If you follow Invisible Green on Facebook, you may have seen this post on Saturday:
The photography gods demanded a sacrifice today, and humbled me sufficiently when I tried to take back the tribute they required.
I had intended to write a blog post immediately after that, but I didn’t and now it’s Tuesday and people are still wondering what happened. So here goes.
On Saturday morning, I got up bright and early to go hiking with my buddy Steve. He broke his leg last year and just recently got cleared to walk on it again, so he was eager to get out. I’ve been bogged down lately with projects, I was eager to get out as well, so we planned a day hike up Blood Mountain. The weather was perfect: 70 degrees and barely a cloud in the sky.
We walked slowly up the trail, resting often to soak in the sun, and just enjoy being outside. In the shade, there were traces of the recent snow, but most of that had already melted. Near the summit, we pulled up on a rock, ate lunch, lounged around, and enjoyed the views from one of the highest mountains in Georgia. After lunch, we were going to hike over the summit and back down the north side of the mountain to make a nice loop.
So we hiked to the top, where we discovered the north side of the mountain still had plenty of ice and snow. The trail around the AT Shelter was covered in ice and snow, but the snow was packed down from all of the hikers. There’s a boulder outside the shelter, that if you climb up has some incredible views. So we climbed up, and hung out for a bit taking pictures and enjoying some mountain views. It was here, that the photo gods seemed to decide, I owed them a tribute, though I didn’t know it.
Hiking down the icy path on the north side of the mountain, we soon realized the trail was too treacherous to pass with the gear we had. We could have made it safely, but it would have been slow going, and involved more scooting and scrambling than hiking, so we turned back. This would be an in and out trip, rather than a loop.
As we made our way back around the shelter, one of the guys hanging out there, stuck his head out the window and told me I had dropped my tripod. A gorillapod really, but I had dropped it nonetheless. Or based on where they said I dropped it, it had fallen out of my pack as I scrambled down from the boulder. Thankfully, we had turned around or I would have left in on the trail.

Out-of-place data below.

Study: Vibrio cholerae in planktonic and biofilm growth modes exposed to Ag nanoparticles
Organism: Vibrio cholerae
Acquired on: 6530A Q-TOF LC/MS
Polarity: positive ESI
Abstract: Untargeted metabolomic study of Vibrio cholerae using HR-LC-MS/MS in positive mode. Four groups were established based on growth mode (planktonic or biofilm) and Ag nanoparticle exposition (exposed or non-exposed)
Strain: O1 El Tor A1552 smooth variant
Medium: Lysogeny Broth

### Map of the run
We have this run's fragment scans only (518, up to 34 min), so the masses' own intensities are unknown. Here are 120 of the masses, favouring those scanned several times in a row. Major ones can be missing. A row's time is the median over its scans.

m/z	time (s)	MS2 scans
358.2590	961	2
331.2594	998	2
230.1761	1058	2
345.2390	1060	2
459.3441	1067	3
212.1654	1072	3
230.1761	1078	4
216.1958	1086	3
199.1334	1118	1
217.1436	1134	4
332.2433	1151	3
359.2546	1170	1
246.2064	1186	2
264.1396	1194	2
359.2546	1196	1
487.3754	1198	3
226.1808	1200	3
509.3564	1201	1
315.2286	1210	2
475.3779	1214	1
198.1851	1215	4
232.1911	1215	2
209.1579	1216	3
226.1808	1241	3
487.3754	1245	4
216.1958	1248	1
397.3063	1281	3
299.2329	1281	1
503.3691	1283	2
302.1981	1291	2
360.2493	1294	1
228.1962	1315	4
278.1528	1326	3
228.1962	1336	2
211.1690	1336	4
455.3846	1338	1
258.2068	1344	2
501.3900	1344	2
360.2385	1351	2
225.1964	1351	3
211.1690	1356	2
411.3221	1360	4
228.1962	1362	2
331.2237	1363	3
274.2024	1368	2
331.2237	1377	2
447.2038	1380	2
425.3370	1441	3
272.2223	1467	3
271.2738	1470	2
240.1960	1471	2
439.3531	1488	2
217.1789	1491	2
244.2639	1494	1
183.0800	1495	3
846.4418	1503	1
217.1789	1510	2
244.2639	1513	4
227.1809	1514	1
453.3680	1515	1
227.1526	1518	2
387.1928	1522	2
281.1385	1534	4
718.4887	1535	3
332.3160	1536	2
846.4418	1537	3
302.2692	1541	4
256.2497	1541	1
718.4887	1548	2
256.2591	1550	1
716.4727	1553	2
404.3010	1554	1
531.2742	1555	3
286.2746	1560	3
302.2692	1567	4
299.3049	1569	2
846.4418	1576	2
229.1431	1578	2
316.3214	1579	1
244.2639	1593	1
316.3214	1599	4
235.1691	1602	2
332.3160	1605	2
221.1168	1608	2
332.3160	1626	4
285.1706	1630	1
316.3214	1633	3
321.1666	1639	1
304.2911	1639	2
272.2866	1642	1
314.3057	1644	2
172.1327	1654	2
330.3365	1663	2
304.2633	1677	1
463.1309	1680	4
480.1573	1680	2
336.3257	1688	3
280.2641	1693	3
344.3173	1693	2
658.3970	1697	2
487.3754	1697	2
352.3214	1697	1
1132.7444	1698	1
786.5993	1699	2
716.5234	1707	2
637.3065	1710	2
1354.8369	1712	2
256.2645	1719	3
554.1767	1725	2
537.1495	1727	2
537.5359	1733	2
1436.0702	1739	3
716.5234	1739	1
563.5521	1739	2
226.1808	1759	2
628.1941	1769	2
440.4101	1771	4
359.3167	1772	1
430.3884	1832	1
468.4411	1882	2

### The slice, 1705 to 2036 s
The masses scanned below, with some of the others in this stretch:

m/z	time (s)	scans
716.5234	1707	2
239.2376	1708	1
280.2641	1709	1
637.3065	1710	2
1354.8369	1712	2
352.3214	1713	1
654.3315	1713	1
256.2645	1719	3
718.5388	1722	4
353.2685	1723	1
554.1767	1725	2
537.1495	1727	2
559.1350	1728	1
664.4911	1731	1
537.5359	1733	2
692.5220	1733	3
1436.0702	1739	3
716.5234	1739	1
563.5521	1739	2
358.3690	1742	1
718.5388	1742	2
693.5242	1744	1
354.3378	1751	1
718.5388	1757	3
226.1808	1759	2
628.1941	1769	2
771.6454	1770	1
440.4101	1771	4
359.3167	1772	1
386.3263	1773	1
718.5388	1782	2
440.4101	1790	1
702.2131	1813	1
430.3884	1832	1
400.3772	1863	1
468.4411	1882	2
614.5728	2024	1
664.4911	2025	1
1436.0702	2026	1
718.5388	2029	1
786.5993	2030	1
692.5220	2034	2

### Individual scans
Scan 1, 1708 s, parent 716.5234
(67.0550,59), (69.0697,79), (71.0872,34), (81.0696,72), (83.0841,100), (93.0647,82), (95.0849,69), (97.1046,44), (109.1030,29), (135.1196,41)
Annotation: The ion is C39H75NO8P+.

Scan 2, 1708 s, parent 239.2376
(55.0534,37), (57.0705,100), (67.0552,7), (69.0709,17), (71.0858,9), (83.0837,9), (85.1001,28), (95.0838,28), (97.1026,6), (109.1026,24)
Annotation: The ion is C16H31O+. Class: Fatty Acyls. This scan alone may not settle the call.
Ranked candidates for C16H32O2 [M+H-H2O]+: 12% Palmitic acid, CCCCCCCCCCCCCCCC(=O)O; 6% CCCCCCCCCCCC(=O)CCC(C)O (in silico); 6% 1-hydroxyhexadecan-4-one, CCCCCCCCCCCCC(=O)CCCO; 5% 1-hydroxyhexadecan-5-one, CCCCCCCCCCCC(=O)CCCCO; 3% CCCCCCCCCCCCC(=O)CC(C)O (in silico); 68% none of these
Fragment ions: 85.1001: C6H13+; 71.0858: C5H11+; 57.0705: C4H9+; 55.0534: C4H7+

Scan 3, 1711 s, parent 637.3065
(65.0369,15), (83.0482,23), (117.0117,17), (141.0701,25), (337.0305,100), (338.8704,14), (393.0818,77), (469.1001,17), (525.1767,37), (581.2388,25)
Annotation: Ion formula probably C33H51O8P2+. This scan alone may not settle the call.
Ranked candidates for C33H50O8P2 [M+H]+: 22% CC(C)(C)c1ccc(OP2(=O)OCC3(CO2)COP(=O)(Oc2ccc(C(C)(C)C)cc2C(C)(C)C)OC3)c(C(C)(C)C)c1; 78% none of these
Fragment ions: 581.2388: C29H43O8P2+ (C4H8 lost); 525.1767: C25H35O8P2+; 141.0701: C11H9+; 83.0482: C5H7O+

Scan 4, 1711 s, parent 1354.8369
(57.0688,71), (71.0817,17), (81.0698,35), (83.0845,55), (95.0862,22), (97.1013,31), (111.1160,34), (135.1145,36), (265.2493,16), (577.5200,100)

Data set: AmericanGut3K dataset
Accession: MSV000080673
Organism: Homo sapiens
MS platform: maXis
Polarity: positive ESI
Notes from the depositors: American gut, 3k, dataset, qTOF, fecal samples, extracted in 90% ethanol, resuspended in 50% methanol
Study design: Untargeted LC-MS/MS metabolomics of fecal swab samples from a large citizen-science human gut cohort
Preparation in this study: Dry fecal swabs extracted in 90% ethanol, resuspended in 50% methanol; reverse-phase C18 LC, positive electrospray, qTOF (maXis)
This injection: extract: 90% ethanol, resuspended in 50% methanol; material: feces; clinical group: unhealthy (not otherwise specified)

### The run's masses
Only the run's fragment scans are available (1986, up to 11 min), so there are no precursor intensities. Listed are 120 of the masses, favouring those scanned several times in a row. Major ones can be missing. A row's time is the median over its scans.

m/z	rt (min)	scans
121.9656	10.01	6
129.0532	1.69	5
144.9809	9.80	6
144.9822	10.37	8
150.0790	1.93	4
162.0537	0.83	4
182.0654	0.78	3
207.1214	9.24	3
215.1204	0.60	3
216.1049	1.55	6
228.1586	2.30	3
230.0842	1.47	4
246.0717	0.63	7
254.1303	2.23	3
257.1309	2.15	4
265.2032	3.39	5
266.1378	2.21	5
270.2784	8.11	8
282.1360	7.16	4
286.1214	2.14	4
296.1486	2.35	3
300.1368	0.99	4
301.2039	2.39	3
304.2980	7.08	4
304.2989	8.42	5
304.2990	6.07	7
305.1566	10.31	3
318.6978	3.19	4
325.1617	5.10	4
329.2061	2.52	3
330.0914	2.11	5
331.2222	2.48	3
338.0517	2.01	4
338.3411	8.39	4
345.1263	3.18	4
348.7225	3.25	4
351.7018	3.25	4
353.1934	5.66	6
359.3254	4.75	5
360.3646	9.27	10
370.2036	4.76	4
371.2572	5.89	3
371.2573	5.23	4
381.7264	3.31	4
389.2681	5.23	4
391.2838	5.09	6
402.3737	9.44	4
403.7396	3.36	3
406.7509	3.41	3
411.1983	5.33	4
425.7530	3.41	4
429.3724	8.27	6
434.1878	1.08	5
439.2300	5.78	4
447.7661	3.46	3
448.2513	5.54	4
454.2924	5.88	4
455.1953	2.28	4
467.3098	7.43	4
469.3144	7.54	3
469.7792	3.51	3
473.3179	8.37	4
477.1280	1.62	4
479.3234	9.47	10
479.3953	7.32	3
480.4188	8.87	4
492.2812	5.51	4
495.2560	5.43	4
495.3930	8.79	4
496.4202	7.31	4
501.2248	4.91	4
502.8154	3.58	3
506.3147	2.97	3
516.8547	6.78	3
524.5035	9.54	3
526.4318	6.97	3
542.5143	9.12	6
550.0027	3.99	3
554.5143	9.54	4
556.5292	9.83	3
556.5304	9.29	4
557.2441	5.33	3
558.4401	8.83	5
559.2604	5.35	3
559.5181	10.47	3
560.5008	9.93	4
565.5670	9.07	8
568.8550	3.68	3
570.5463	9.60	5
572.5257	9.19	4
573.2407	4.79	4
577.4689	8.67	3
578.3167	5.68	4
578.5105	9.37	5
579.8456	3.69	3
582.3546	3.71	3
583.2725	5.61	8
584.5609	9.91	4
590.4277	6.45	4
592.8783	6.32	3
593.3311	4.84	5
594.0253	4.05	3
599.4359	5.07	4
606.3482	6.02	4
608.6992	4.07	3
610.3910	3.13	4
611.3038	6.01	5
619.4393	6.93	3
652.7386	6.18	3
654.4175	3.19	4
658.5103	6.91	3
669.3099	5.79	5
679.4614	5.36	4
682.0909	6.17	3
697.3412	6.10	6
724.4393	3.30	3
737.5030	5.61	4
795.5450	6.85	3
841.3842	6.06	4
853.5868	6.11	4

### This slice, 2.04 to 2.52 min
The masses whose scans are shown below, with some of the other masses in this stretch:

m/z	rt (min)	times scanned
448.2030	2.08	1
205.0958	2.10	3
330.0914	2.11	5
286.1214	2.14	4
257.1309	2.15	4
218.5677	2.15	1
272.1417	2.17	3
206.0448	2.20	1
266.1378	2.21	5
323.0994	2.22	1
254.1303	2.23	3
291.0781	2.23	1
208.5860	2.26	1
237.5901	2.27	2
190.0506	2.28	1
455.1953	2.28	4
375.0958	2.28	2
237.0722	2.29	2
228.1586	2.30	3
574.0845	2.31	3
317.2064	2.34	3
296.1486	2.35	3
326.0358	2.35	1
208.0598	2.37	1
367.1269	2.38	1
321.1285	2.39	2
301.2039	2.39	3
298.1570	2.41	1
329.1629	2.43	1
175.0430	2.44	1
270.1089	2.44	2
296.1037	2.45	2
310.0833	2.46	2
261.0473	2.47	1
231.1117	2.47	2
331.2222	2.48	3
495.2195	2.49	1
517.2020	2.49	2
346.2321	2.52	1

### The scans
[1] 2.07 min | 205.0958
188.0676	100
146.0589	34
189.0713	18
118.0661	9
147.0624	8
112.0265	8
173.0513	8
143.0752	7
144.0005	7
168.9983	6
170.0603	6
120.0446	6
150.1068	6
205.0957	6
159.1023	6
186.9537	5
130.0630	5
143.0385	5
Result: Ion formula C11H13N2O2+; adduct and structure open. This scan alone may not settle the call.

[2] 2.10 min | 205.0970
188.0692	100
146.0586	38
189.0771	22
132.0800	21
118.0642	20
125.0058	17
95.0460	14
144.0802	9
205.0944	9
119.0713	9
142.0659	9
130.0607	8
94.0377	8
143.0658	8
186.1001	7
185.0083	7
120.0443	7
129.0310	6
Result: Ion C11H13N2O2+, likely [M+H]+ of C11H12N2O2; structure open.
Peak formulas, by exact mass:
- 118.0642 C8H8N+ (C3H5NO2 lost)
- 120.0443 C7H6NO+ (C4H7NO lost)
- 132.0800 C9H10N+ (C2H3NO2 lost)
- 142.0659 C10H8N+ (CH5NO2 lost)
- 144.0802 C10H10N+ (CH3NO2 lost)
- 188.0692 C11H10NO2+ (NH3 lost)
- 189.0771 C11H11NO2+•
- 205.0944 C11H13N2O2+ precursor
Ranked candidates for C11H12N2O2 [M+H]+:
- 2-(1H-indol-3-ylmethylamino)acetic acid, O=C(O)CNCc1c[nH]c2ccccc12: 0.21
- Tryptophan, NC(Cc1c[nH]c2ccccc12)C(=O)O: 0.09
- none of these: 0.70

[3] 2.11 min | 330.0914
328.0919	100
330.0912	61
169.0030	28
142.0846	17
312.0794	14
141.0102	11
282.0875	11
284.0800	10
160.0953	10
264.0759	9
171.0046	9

So, Steve and I hike back down, still slow and still enjoying the way-to-early spring weather, without incident.
After the hike, Steve was ready to head home, but we still had a few hours of daylight left, so I figured I’d head out to shoot a waterfall or two. It was almost the golden hour, and there are at least a dozen waterfalls within a 20 miles of Blood Mountain, so I set out to find some falling water to shoot. I should have just gone home.
I’ve photographed Dick’s Creek Falls, several times in the past. It’s an easy waterfall to access, but the light is tricky there, so I still don’t have a shot that I love. I was hoping I got there early enough to get some decent light, and by all accounts it looked like I might have. Unfortunately, the photography gods were still eager to have their tribute.
As I was setting up for my first shot, my circular polarizer fell in the river. I didn’t see or hear it fall off. One moment, it was there on the on my lens, the next moment it wasn’t there for me to rotate to cut reflections. I searched all over for it, and then realized it was in the water. About five feet from the edge and in about two and half feet of very cold water.
So, I am sitting on the rocky bank of the river, trying to decide whether going in after it is worth getting that cold and wet. Figuring I should at least try to fish it out, I looked for a stick to see if I could at least move it closer. I find a suitable instrument, and begin trying to nudge it closer to the edge of the water, without scratching it it up. Well, the photography gods were none to pleased with my effort to take back their prize. They gave me a little nudge, and I slipped into the water.
Now, I’m standing in 40 degree water, up to about mid thigh, and thinking, well, I’m already wet. So, I reached down and grabbed the polarizer. It wasn’t scratched, and except for being wet and completely fogged up, it was fine. I on the other hand had a badly bruised ego, was completely soaked, and, as the sun had dipped behind the mountains, was getting cold.
At this point, I should have just cut my losses, but I wanted to at least try to get a photo to show for my efforts. Tempting fate, I walked around to a different section of the waterfall, and setup a shot. With my tripod set, composition just where I wanted it, I reached to twist my circular polarizer, and plink…plink…plink…plop. It fell out of the filter holder, bounced down the rock, and splashed right into the water. This time, it went right into the main part of a hydraulic, and there was no way I’d be able to content with the force of the water. So I had a good laugh. Folded up my tripod, and walked back to the car, to change out of my wet clothes, and make the drive back home. The photography gods had their prize, and had sufficiently humbled me for twice trying to take it back from them.